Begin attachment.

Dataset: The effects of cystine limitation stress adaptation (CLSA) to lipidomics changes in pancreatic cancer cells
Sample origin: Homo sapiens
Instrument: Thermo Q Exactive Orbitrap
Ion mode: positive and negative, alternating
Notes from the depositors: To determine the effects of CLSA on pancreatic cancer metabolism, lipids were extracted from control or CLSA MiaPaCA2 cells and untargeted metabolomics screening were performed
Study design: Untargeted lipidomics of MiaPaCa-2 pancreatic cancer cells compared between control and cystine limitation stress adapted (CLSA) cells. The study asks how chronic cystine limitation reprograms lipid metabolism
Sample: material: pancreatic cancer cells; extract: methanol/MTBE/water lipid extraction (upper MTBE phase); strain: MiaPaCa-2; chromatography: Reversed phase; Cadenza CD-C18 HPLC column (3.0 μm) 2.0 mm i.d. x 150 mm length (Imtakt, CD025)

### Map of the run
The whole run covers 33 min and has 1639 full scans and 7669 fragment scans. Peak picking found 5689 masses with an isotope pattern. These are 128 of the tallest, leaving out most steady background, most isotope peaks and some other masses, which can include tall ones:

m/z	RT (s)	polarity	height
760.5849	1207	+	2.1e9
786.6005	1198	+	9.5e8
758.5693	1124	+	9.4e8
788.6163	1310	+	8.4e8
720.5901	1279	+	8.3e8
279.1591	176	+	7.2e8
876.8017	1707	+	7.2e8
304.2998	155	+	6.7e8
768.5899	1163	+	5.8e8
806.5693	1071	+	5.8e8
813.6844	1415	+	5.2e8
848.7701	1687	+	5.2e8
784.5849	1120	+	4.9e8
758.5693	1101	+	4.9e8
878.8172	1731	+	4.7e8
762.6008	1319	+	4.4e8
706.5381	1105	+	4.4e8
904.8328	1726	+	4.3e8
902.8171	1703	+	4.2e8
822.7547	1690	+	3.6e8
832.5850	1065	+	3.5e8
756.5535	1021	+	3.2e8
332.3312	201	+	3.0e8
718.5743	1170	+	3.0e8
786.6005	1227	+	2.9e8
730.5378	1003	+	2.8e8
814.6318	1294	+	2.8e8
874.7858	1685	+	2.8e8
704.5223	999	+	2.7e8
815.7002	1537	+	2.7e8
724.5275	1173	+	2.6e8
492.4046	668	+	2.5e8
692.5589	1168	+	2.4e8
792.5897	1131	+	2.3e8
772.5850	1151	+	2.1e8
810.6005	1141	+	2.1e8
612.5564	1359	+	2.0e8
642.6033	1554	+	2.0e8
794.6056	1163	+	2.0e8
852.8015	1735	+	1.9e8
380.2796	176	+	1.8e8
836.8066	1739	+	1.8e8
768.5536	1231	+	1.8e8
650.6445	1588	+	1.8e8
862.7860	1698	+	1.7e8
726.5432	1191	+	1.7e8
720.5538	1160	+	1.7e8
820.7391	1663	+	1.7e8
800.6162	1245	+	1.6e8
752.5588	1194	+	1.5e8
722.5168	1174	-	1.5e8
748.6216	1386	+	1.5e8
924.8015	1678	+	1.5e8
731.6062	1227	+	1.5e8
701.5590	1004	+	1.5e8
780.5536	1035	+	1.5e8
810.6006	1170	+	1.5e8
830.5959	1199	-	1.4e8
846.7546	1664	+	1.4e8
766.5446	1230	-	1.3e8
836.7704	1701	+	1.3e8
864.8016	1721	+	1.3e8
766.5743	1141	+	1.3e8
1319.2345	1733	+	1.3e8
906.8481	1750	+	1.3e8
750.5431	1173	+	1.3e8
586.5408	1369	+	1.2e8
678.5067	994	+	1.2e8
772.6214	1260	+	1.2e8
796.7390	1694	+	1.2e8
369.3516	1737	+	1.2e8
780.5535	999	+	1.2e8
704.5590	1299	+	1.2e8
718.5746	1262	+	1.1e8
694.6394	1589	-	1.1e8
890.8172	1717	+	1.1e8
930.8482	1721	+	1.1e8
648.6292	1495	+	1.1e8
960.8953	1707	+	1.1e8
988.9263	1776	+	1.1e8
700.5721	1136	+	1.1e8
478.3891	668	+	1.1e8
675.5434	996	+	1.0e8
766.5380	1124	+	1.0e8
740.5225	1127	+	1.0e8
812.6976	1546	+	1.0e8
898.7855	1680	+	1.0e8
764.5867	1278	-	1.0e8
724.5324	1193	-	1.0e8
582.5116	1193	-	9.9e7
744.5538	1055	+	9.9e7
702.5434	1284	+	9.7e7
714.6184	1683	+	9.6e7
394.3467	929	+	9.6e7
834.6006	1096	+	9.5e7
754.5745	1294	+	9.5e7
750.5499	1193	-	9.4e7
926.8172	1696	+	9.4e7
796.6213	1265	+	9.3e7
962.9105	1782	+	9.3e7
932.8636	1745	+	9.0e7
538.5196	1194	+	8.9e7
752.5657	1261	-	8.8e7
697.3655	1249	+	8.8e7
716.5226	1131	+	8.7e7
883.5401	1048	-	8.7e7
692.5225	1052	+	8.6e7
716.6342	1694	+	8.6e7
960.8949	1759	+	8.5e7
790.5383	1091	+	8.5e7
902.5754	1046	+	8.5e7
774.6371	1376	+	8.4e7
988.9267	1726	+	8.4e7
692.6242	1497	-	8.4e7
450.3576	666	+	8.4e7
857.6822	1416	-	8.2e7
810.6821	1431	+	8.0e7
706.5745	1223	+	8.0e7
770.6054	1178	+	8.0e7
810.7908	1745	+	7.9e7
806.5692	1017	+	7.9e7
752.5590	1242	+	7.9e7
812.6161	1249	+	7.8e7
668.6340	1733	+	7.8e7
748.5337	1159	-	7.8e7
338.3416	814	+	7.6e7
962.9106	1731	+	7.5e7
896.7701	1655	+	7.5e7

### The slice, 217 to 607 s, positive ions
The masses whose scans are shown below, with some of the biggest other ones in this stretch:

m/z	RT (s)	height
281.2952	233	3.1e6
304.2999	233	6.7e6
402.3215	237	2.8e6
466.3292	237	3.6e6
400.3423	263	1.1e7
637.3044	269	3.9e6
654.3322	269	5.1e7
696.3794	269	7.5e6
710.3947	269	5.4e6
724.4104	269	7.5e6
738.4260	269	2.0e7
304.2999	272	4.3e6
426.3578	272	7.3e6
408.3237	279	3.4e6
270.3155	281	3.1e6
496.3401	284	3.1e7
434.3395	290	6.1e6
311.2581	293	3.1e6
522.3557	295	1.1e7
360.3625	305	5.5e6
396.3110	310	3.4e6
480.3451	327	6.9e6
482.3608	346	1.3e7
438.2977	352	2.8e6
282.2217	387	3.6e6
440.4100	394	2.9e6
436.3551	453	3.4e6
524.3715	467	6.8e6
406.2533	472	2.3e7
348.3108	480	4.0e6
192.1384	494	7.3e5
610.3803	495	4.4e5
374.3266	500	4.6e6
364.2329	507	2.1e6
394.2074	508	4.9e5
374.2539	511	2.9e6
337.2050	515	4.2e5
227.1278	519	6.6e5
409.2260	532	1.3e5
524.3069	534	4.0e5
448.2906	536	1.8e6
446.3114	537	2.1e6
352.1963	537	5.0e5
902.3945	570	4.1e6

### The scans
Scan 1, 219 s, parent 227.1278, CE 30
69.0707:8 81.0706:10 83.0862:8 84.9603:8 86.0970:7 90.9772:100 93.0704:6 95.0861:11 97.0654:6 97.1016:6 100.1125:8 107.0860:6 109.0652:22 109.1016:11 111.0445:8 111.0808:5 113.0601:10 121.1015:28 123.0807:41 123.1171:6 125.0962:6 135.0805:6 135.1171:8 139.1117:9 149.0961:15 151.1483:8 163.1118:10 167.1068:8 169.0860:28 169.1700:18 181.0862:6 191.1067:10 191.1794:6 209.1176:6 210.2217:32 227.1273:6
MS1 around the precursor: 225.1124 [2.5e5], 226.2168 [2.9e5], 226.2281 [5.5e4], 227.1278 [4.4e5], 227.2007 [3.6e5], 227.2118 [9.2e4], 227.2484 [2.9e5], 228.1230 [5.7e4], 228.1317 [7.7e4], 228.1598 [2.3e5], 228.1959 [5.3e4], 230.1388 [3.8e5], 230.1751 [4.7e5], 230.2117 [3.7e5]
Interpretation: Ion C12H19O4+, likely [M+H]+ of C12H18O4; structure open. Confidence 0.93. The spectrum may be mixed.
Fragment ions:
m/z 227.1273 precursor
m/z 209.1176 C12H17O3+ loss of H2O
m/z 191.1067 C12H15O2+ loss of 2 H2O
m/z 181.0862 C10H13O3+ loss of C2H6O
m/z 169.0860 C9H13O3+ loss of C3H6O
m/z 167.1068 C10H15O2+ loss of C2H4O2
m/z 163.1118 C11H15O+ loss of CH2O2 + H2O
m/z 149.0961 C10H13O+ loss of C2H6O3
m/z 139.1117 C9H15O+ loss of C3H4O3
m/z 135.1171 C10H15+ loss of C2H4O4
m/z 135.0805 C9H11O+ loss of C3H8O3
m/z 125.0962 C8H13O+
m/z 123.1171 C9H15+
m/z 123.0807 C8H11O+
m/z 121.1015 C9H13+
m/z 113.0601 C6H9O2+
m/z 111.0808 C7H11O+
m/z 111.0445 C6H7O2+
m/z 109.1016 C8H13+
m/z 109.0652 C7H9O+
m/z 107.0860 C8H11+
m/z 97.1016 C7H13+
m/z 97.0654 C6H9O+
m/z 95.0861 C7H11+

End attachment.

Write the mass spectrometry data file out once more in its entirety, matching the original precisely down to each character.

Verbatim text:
Dataset: The effects of cystine limitation stress adaptation (CLSA) to lipidomics changes in pancreatic cancer cells
Sample origin: Homo sapiens
Instrument: Thermo Q Exactive Orbitrap
Ion mode: positive and negative, alternating
Notes from the depositors: To determine the effects of CLSA on pancreatic cancer metabolism, lipids were extracted from control or CLSA MiaPaCA2 cells and untargeted metabolomics screening were performed
Study design: Untargeted lipidomics of MiaPaCa-2 pancreatic cancer cells compared between control and cystine limitation stress adapted (CLSA) cells. The study asks how chronic cystine limitation reprograms lipid metabolism
Sample: material: pancreatic cancer cells; extract: methanol/MTBE/water lipid extraction (upper MTBE phase); strain: MiaPaCa-2; chromatography: Reversed phase; Cadenza CD-C18 HPLC column (3.0 μm) 2.0 mm i.d. x 150 mm length (Imtakt, CD025)

### Map of the run
The whole run covers 33 min and has 1639 full scans and 7669 fragment scans. Peak picking found 5689 masses with an isotope pattern. These are 128 of the tallest, leaving out most steady background, most isotope peaks and some other masses, which can include tall ones:

m/z	RT (s)	polarity	height
760.5849	1207	+	2.1e9
786.6005	1198	+	9.5e8
758.5693	1124	+	9.4e8
788.6163	1310	+	8.4e8
720.5901	1279	+	8.3e8
279.1591	176	+	7.2e8
876.8017	1707	+	7.2e8
304.2998	155	+	6.7e8
768.5899	1163	+	5.8e8
806.5693	1071	+	5.8e8
813.6844	1415	+	5.2e8
848.7701	1687	+	5.2e8
784.5849	1120	+	4.9e8
758.5693	1101	+	4.9e8
878.8172	1731	+	4.7e8
762.6008	1319	+	4.4e8
706.5381	1105	+	4.4e8
904.8328	1726	+	4.3e8
902.8171	1703	+	4.2e8
822.7547	1690	+	3.6e8
832.5850	1065	+	3.5e8
756.5535	1021	+	3.2e8
332.3312	201	+	3.0e8
718.5743	1170	+	3.0e8
786.6005	1227	+	2.9e8
730.5378	1003	+	2.8e8
814.6318	1294	+	2.8e8
874.7858	1685	+	2.8e8
704.5223	999	+	2.7e8
815.7002	1537	+	2.7e8
724.5275	1173	+	2.6e8
492.4046	668	+	2.5e8
692.5589	1168	+	2.4e8
792.5897	1131	+	2.3e8
772.5850	1151	+	2.1e8
810.6005	1141	+	2.1e8
612.5564	1359	+	2.0e8
642.6033	1554	+	2.0e8
794.6056	1163	+	2.0e8
852.8015	1735	+	1.9e8
380.2796	176	+	1.8e8
836.8066	1739	+	1.8e8
768.5536	1231	+	1.8e8
650.6445	1588	+	1.8e8
862.7860	1698	+	1.7e8
726.5432	1191	+	1.7e8
720.5538	1160	+	1.7e8
820.7391	1663	+	1.7e8
800.6162	1245	+	1.6e8
752.5588	1194	+	1.5e8
722.5168	1174	-	1.5e8
748.6216	1386	+	1.5e8
924.8015	1678	+	1.5e8
731.6062	1227	+	1.5e8
701.5590	1004	+	1.5e8
780.5536	1035	+	1.5e8
810.6006	1170	+	1.5e8
830.5959	1199	-	1.4e8
846.7546	1664	+	1.4e8
766.5446	1230	-	1.3e8
836.7704	1701	+	1.3e8
864.8016	1721	+	1.3e8
766.5743	1141	+	1.3e8
1319.2345	1733	+	1.3e8
906.8481	1750	+	1.3e8
750.5431	1173	+	1.3e8
586.5408	1369	+	1.2e8
678.5067	994	+	1.2e8
772.6214	1260	+	1.2e8
796.7390	1694	+	1.2e8
369.3516	1737	+	1.2e8
780.5535	999	+	1.2e8
704.5590	1299	+	1.2e8
718.5746	1262	+	1.1e8
694.6394	1589	-	1.1e8
890.8172	1717	+	1.1e8
930.8482	1721	+	1.1e8
648.6292	1495	+	1.1e8
960.8953	1707	+	1.1e8
988.9263	1776	+	1.1e8
700.5721	1136	+	1.1e8
478.3891	668	+	1.1e8
675.5434	996	+	1.0e8
766.5380	1124	+	1.0e8
740.5225	1127	+	1.0e8
812.6976	1546	+	1.0e8
898.7855	1680	+	1.0e8
764.5867	1278	-	1.0e8
724.5324	1193	-	1.0e8
582.5116	1193	-	9.9e7
744.5538	1055	+	9.9e7
702.5434	1284	+	9.7e7
714.6184	1683	+	9.6e7
394.3467	929	+	9.6e7
834.6006	1096	+	9.5e7
754.5745	1294	+	9.5e7
750.5499	1193	-	9.4e7
926.8172	1696	+	9.4e7
796.6213	1265	+	9.3e7
962.9105	1782	+	9.3e7
932.8636	1745	+	9.0e7
538.5196	1194	+	8.9e7
752.5657	1261	-	8.8e7
697.3655	1249	+	8.8e7
716.5226	1131	+	8.7e7
883.5401	1048	-	8.7e7
692.5225	1052	+	8.6e7
716.6342	1694	+	8.6e7
960.8949	1759	+	8.5e7
790.5383	1091	+	8.5e7
902.5754	1046	+	8.5e7
774.6371	1376	+	8.4e7
988.9267	1726	+	8.4e7
692.6242	1497	-	8.4e7
450.3576	666	+	8.4e7
857.6822	1416	-	8.2e7
810.6821	1431	+	8.0e7
706.5745	1223	+	8.0e7
770.6054	1178	+	8.0e7
810.7908	1745	+	7.9e7
806.5692	1017	+	7.9e7
752.5590	1242	+	7.9e7
812.6161	1249	+	7.8e7
668.6340	1733	+	7.8e7
748.5337	1159	-	7.8e7
338.3416	814	+	7.6e7
962.9106	1731	+	7.5e7
896.7701	1655	+	7.5e7

### The slice, 217 to 607 s, positive ions
The masses whose scans are shown below, with some of the biggest other ones in this stretch:

m/z	RT (s)	height
281.2952	233	3.1e6
304.2999	233	6.7e6
402.3215	237	2.8e6
466.3292	237	3.6e6
400.3423	263	1.1e7
637.3044	269	3.9e6
654.3322	269	5.1e7
696.3794	269	7.5e6
710.3947	269	5.4e6
724.4104	269	7.5e6
738.4260	269	2.0e7
304.2999	272	4.3e6
426.3578	272	7.3e6
408.3237	279	3.4e6
270.3155	281	3.1e6
496.3401	284	3.1e7
434.3395	290	6.1e6
311.2581	293	3.1e6
522.3557	295	1.1e7
360.3625	305	5.5e6
396.3110	310	3.4e6
480.3451	327	6.9e6
482.3608	346	1.3e7
438.2977	352	2.8e6
282.2217	387	3.6e6
440.4100	394	2.9e6
436.3551	453	3.4e6
524.3715	467	6.8e6
406.2533	472	2.3e7
348.3108	480	4.0e6
192.1384	494	7.3e5
610.3803	495	4.4e5
374.3266	500	4.6e6
364.2329	507	2.1e6
394.2074	508	4.9e5
374.2539	511	2.9e6
337.2050	515	4.2e5
227.1278	519	6.6e5
409.2260	532	1.3e5
524.3069	534	4.0e5
448.2906	536	1.8e6
446.3114	537	2.1e6
352.1963	537	5.0e5
902.3945	570	4.1e6

### The scans
Scan 1, 219 s, parent 227.1278, CE 30
69.0707:8 81.0706:10 83.0862:8 84.9603:8 86.0970:7 90.9772:100 93.0704:6 95.0861:11 97.0654:6 97.1016:6 100.1125:8 107.0860:6 109.0652:22 109.1016:11 111.0445:8 111.0808:5 113.0601:10 121.1015:28 123.0807:41 123.1171:6 125.0962:6 135.0805:6 135.1171:8 139.1117:9 149.0961:15 151.1483:8 163.1118:10 167.1068:8 169.0860:28 169.1700:18 181.0862:6 191.1067:10 191.1794:6 209.1176:6 210.2217:32 227.1273:6
MS1 around the precursor: 225.1124 [2.5e5], 226.2168 [2.9e5], 226.2281 [5.5e4], 227.1278 [4.4e5], 227.2007 [3.6e5], 227.2118 [9.2e4], 227.2484 [2.9e5], 228.1230 [5.7e4], 228.1317 [7.7e4], 228.1598 [2.3e5], 228.1959 [5.3e4], 230.1388 [3.8e5], 230.1751 [4.7e5], 230.2117 [3.7e5]
Interpretation: Ion C12H19O4+, likely [M+H]+ of C12H18O4; structure open. Confidence 0.93. The spectrum may be mixed.
Fragment ions:
m/z 227.1273 precursor
m/z 209.1176 C12H17O3+ loss of H2O
m/z 191.1067 C12H15O2+ loss of 2 H2O
m/z 181.0862 C10H13O3+ loss of C2H6O
m/z 169.0860 C9H13O3+ loss of C3H6O
m/z 167.1068 C10H15O2+ loss of C2H4O2
m/z 163.1118 C11H15O+ loss of CH2O2 + H2O
m/z 149.0961 C10H13O+ loss of C2H6O3
m/z 139.1117 C9H15O+ loss of C3H4O3
m/z 135.1171 C10H15+ loss of C2H4O4
m/z 135.0805 C9H11O+ loss of C3H8O3
m/z 125.0962 C8H13O+
m/z 123.1171 C9H15+
m/z 123.0807 C8H11O+
m/z 121.1015 C9H13+
m/z 113.0601 C6H9O2+
m/z 111.0808 C7H11O+
m/z 111.0445 C6H7O2+
m/z 109.1016 C8H13+
m/z 109.0652 C7H9O+
m/z 107.0860 C8H11+
m/z 97.1016 C7H13+
m/z 97.0654 C6H9O+
m/z 95.0861 C7H11+